The Seahawk

‘Grown-ish:’ The accurate college show for everyone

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Yara Shahidi and Luka Sabbat in an episode of  Freeform's series,

Yara Shahidi and Luka Sabbat in an episode of Freeform's series, "Grown-ish." (Eric Liebowitz/Freeform)

Tribune News Service

Tribune News Service

Yara Shahidi and Luka Sabbat in an episode of Freeform's series, "Grown-ish." (Eric Liebowitz/Freeform)

Veronica Wernicke, Assistant Opinion Editor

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Editor’s Note: Veronica Wernicke is a freshman at UNCW majoring in Communication Studies and is the Assistant Opinion Editor for The Seahawk. The opinions expressed in this article are solely those of the author. Veronica Wernicke may be found on Twitter @itsveronica98. All suggestions and inquiries may be sent via email to sld9240@uncw.edu.

In middle school I looked to popular high school dramas like “Gossip Girl” to see what high school would be like. Then in high school I continued watching high school-based shows like “One Tree Hill”Riverdale” and “Awkward”. I always loved watching these shows — despite their over the top dramatic elements. Even though they were highly popular and entertaining to watch, they just did not depict the life of an average high schooler, which is disappointing.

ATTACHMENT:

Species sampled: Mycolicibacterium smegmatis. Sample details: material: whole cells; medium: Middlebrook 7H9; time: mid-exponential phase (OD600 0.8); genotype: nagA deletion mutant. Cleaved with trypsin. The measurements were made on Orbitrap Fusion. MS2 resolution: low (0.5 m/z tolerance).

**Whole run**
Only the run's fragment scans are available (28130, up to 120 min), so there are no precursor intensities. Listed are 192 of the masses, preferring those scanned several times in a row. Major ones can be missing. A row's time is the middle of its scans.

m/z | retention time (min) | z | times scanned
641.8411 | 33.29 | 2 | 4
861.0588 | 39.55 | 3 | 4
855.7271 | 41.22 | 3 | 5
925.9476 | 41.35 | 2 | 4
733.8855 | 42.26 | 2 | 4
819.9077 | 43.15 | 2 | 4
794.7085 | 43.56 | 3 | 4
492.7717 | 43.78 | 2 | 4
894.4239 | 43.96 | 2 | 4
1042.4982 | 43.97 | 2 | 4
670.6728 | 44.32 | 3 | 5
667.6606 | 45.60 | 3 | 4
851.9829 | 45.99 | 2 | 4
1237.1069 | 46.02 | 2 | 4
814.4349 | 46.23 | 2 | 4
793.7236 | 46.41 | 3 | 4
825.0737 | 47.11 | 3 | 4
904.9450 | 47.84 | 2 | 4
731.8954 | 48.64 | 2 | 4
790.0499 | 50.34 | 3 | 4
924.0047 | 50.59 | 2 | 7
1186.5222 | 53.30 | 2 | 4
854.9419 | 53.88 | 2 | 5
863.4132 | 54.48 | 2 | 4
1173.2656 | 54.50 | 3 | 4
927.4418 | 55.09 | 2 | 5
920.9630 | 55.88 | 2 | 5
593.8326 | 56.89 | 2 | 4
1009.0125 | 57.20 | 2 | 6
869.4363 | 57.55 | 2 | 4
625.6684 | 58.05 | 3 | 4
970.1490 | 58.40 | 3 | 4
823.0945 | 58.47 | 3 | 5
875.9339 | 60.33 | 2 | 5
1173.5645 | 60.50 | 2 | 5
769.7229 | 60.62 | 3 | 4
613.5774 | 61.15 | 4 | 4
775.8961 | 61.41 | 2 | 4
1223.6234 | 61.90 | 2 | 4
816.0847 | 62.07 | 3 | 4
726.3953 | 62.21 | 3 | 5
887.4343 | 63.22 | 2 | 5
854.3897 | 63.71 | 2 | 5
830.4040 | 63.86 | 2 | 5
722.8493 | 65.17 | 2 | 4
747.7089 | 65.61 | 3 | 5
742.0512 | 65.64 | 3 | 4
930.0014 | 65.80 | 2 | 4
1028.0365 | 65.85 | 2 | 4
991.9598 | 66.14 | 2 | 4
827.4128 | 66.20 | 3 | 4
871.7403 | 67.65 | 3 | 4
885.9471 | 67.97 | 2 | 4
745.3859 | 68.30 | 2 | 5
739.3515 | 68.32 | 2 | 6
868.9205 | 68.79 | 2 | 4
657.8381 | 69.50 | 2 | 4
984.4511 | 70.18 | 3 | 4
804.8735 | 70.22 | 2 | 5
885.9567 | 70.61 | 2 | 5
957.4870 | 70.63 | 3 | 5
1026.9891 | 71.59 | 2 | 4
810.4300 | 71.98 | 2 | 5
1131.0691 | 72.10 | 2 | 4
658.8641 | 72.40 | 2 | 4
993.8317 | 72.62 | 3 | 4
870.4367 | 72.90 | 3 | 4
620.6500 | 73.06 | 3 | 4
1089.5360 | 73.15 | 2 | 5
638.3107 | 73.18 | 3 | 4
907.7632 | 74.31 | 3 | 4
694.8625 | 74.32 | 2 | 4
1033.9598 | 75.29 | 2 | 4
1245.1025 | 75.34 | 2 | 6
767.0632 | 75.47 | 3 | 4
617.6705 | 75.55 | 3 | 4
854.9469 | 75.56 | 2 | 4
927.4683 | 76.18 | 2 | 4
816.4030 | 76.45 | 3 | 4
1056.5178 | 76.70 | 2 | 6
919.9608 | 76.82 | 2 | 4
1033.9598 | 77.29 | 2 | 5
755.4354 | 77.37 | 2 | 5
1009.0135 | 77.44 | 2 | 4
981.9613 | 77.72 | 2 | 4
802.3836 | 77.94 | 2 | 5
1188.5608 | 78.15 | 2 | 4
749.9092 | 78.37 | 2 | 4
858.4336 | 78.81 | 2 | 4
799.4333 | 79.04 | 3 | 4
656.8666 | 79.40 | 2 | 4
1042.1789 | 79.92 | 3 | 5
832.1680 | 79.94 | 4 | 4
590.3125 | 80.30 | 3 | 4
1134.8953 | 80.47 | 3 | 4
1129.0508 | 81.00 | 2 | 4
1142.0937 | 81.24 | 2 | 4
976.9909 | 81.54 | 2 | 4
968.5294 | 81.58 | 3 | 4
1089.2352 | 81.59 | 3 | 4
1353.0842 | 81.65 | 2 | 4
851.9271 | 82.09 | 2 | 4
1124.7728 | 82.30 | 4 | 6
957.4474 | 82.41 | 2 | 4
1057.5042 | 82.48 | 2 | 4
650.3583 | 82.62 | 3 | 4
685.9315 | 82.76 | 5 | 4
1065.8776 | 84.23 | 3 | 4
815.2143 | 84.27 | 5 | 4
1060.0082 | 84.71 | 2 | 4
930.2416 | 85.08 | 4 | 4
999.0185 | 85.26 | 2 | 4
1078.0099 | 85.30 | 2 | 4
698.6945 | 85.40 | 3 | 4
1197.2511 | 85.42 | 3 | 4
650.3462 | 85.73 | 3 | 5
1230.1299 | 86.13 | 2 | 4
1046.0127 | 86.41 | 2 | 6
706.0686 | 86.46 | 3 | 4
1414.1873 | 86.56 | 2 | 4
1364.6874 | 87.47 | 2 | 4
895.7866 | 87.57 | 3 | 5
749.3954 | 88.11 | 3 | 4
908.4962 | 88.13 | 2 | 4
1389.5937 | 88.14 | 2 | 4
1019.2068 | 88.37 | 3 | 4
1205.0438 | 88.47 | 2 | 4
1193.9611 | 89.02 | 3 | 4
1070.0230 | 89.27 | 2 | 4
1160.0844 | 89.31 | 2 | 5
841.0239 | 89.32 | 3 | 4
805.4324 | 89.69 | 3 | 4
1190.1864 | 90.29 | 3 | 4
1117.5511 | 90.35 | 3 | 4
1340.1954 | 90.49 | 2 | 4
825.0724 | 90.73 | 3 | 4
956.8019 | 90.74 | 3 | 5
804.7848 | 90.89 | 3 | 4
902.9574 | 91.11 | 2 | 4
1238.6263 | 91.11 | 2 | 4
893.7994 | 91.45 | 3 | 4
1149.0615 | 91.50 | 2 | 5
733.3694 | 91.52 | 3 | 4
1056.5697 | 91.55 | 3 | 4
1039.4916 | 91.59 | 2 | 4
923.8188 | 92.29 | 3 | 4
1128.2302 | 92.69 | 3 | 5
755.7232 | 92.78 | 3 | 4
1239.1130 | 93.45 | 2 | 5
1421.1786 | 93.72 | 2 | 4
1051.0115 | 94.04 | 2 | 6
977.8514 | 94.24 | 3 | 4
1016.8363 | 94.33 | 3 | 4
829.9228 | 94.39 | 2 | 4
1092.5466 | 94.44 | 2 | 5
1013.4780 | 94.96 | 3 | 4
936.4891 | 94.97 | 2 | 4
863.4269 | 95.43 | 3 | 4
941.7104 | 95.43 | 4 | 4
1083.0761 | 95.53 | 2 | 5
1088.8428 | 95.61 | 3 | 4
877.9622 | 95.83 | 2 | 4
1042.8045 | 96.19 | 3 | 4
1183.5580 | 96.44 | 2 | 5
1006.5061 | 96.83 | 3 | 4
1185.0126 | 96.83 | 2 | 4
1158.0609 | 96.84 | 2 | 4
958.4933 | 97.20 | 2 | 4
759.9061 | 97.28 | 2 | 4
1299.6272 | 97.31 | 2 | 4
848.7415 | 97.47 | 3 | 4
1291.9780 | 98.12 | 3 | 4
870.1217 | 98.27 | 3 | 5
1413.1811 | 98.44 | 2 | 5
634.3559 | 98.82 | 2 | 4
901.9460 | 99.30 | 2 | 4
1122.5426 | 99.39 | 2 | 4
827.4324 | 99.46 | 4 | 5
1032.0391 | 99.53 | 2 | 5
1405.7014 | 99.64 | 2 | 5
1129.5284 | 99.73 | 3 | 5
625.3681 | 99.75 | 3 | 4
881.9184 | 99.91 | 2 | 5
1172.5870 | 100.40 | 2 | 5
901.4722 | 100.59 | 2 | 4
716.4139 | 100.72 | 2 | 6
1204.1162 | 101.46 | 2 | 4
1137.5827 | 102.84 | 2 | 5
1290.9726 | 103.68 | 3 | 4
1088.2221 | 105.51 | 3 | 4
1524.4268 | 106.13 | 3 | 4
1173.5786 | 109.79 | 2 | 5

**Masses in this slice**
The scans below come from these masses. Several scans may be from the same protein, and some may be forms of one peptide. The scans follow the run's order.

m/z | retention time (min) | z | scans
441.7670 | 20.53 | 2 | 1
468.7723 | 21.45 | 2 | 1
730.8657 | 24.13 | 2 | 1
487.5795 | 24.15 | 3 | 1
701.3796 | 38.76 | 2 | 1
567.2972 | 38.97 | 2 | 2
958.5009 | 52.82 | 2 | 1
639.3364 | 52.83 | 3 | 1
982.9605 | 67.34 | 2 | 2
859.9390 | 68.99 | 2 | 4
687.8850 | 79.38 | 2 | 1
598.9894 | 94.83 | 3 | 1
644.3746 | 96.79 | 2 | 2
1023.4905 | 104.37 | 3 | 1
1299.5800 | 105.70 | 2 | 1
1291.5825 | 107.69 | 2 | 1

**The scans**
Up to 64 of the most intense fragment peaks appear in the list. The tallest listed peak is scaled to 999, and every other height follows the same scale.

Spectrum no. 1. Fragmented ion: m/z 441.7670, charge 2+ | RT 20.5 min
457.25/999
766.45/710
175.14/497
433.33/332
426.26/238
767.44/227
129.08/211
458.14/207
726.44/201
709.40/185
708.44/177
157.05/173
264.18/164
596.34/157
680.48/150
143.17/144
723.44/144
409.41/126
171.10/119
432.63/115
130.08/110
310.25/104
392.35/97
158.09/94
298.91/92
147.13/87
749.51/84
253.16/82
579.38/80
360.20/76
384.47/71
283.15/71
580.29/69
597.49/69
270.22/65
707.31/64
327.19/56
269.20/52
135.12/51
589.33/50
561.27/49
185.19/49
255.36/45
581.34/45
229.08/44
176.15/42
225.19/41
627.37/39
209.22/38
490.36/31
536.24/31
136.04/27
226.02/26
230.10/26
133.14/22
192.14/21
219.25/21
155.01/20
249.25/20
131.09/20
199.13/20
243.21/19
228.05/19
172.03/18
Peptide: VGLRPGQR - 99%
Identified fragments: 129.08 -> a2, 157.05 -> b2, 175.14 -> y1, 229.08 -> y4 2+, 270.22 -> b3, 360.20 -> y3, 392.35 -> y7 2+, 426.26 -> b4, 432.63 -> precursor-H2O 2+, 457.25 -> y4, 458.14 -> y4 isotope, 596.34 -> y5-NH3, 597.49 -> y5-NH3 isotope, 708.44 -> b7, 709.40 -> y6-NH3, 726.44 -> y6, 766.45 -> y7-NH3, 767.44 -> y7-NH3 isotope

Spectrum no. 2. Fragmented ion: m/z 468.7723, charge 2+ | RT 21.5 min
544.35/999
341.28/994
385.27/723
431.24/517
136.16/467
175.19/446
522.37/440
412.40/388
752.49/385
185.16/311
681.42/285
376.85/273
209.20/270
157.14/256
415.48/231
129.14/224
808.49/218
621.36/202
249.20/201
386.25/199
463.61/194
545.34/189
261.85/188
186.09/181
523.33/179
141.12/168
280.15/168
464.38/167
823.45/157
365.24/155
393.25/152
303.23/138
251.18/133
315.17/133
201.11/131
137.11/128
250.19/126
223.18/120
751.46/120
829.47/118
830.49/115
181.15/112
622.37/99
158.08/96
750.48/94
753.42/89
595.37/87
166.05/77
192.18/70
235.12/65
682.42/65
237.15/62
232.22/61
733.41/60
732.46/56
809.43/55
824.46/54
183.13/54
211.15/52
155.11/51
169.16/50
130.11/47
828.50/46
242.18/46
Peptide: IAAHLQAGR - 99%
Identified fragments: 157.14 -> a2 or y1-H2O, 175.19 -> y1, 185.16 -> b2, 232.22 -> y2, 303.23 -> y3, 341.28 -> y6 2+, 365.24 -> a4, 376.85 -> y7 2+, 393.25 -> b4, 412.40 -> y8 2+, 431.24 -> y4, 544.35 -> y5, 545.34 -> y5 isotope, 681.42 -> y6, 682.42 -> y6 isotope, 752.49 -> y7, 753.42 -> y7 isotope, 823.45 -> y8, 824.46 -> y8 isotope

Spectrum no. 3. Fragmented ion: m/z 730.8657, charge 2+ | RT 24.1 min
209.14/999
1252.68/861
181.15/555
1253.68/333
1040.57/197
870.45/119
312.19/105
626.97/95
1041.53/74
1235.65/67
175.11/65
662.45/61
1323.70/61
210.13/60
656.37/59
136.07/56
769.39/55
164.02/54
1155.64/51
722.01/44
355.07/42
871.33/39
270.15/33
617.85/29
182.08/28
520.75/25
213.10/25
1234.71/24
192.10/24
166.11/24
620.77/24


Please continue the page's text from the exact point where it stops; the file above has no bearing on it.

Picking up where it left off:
I assumed the same for college-based shows. However, Freeform’s “Grown-ish” breaks away from this stereotype. A spin-off of ABC’s award-winning comedy “Black-ish”, “Grown-ish” follows college newbie Zoey Johnson — along with her friends — growing and navigating her new life at Cal U.   

Until recently a lot of high school and college-based shows featured a cast of all white characters. While in high school that might have been easier to let slip by, in college it is not accurate or acceptable. In college you meet so many new people who come from all walks of life.